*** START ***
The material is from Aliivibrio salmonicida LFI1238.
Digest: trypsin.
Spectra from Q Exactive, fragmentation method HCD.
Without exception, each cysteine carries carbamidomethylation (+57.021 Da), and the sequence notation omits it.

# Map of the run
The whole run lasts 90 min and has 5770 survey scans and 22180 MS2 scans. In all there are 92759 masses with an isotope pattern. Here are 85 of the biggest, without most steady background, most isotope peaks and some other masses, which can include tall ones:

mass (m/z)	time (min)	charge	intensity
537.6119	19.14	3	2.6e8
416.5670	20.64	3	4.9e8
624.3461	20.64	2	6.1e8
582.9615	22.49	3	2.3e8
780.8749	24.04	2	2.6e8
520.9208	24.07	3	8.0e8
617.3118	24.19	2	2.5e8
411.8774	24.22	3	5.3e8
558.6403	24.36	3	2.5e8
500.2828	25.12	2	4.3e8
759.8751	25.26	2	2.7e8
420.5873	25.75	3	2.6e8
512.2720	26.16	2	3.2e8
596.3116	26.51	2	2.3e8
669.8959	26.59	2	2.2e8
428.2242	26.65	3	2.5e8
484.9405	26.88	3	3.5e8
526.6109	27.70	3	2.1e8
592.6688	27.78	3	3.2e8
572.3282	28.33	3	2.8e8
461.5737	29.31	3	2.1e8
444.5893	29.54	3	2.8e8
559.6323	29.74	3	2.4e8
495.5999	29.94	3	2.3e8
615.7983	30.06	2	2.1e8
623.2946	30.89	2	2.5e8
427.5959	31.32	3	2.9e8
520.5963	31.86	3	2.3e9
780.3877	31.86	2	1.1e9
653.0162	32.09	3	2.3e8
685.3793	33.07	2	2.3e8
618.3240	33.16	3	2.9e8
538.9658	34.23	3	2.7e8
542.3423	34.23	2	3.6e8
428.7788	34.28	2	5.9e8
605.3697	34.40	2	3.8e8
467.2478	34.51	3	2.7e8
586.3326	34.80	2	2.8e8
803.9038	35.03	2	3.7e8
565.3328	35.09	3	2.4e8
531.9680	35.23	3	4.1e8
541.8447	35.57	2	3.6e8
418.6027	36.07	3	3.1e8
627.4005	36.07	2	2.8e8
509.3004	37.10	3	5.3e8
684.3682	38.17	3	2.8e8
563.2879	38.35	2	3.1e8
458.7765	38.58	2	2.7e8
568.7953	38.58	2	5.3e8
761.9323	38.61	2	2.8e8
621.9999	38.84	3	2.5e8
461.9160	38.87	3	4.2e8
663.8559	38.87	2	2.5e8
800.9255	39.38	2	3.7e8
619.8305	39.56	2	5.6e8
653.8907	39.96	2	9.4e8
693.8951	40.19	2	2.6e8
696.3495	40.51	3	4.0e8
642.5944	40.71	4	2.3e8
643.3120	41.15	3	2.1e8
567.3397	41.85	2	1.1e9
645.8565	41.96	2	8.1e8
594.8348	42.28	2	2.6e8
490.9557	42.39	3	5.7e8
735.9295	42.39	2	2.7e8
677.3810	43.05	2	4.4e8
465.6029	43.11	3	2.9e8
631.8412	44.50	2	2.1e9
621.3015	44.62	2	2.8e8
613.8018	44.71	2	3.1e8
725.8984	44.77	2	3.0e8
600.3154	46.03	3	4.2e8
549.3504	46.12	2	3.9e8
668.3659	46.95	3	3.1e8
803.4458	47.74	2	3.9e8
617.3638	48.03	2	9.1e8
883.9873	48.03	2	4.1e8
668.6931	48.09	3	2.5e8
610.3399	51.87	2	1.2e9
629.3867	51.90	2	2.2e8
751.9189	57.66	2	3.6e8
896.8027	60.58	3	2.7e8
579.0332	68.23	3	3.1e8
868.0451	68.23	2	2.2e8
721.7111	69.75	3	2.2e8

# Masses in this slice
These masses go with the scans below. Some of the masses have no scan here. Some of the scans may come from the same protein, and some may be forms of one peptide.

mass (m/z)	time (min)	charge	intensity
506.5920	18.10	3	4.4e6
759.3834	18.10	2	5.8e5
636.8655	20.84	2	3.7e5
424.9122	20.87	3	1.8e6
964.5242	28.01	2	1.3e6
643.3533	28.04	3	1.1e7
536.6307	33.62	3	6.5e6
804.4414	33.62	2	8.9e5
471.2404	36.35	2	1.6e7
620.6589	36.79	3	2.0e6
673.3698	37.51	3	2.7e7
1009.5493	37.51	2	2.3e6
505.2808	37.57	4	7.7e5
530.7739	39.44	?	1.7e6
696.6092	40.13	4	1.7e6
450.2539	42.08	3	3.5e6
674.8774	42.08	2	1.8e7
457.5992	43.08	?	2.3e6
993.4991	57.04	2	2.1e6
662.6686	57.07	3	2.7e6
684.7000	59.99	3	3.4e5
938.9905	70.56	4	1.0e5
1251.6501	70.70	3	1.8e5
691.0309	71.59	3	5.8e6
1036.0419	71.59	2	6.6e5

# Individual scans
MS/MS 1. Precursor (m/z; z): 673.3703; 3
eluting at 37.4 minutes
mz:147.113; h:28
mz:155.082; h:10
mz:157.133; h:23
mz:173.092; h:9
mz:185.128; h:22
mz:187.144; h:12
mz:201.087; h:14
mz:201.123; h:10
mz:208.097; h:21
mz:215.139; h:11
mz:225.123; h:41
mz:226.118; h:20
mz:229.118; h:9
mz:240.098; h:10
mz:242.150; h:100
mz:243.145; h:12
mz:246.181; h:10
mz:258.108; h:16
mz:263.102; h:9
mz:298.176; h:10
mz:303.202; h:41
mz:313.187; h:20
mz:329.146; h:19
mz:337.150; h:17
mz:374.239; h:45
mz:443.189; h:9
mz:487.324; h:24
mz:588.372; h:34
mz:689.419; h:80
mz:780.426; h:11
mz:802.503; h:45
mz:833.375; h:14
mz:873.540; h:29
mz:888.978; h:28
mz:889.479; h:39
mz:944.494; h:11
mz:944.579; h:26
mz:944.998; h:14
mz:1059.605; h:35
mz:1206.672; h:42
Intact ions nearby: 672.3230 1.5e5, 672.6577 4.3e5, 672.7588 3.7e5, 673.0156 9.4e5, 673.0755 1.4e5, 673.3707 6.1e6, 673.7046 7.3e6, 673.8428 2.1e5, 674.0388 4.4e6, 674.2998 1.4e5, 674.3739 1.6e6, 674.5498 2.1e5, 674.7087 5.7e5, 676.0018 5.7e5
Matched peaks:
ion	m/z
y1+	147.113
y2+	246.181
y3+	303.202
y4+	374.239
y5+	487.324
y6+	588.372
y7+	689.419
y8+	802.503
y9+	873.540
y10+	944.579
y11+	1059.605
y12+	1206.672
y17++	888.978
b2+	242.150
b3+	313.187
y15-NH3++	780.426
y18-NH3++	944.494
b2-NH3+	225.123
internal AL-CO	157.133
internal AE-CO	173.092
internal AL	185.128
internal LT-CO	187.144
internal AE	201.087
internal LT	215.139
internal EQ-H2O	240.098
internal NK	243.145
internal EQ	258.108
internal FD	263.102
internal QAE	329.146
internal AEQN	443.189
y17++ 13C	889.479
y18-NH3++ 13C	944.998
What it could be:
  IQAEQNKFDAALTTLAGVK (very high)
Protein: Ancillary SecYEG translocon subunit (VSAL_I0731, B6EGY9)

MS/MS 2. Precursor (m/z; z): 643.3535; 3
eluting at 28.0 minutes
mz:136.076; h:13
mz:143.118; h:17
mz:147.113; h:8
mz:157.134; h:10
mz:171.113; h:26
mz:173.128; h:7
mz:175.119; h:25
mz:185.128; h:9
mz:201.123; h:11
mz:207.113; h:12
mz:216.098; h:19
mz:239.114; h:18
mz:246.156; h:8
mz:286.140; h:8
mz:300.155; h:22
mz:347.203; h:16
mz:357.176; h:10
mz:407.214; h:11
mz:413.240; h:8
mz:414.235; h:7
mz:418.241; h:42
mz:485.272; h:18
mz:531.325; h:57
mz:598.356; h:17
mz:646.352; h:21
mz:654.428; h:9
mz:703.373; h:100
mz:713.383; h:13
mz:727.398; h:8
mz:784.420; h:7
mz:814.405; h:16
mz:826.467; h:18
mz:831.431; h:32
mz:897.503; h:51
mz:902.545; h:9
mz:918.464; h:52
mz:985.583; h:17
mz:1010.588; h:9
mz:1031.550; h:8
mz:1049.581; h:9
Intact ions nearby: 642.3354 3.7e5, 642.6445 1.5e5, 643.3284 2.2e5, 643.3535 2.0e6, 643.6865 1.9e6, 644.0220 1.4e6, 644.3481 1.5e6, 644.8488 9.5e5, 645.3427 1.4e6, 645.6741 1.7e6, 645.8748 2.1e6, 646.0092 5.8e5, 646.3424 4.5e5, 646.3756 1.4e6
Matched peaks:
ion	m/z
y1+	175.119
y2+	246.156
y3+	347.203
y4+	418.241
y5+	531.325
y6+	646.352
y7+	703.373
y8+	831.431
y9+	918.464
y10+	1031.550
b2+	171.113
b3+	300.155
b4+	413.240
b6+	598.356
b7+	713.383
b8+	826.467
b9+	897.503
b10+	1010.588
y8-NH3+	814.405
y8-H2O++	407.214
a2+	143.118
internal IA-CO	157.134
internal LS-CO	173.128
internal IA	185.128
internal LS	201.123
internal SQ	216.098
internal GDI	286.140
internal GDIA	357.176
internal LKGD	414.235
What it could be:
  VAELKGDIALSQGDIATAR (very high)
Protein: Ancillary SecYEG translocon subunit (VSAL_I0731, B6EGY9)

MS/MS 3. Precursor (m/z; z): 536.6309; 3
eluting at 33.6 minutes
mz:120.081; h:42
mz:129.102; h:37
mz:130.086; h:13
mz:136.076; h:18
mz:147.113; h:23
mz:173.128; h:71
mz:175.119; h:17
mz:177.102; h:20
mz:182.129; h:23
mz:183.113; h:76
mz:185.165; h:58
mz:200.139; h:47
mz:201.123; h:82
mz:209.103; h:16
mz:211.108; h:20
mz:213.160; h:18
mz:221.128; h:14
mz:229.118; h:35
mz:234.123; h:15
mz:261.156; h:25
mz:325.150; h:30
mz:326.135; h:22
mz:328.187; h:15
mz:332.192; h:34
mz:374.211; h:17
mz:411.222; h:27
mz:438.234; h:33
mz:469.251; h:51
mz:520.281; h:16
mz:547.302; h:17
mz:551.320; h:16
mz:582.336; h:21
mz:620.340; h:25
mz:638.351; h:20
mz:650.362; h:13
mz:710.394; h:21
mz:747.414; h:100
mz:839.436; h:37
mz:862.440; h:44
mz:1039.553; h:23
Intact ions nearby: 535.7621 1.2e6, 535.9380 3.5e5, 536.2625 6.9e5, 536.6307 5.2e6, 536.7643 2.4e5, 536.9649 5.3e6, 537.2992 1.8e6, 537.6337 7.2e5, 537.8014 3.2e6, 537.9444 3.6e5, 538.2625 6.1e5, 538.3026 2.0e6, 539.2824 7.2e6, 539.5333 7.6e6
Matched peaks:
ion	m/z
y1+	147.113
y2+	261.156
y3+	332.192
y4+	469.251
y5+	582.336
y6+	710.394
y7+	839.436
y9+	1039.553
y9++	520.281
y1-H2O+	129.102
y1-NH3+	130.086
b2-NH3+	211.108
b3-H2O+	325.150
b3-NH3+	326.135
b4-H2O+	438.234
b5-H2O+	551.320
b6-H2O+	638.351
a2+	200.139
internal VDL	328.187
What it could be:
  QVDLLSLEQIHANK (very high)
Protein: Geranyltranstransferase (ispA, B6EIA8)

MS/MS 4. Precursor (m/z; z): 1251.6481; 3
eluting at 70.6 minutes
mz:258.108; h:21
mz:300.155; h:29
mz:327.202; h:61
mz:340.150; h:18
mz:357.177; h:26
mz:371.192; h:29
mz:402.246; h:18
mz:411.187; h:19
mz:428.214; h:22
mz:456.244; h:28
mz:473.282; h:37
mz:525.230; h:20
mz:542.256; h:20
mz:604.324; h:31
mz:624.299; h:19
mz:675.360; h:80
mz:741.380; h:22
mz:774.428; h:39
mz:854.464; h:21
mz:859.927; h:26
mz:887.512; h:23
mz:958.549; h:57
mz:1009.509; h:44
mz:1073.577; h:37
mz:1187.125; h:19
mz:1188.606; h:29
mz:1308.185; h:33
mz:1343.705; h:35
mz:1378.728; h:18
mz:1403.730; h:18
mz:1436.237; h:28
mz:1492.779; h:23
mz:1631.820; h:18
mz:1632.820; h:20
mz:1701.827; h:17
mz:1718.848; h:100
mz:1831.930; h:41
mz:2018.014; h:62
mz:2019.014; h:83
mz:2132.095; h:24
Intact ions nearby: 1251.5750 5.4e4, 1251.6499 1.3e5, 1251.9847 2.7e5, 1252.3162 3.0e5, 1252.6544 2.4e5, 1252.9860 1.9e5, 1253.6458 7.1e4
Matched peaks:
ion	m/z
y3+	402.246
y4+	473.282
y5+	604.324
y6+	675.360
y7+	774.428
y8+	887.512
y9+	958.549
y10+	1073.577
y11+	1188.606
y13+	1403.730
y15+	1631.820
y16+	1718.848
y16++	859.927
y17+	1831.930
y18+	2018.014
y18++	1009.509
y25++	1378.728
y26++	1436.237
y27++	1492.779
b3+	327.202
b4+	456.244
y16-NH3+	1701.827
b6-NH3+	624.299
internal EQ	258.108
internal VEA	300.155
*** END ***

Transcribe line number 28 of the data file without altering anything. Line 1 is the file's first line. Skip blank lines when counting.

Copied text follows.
461.5737	29.31	3	2.1e8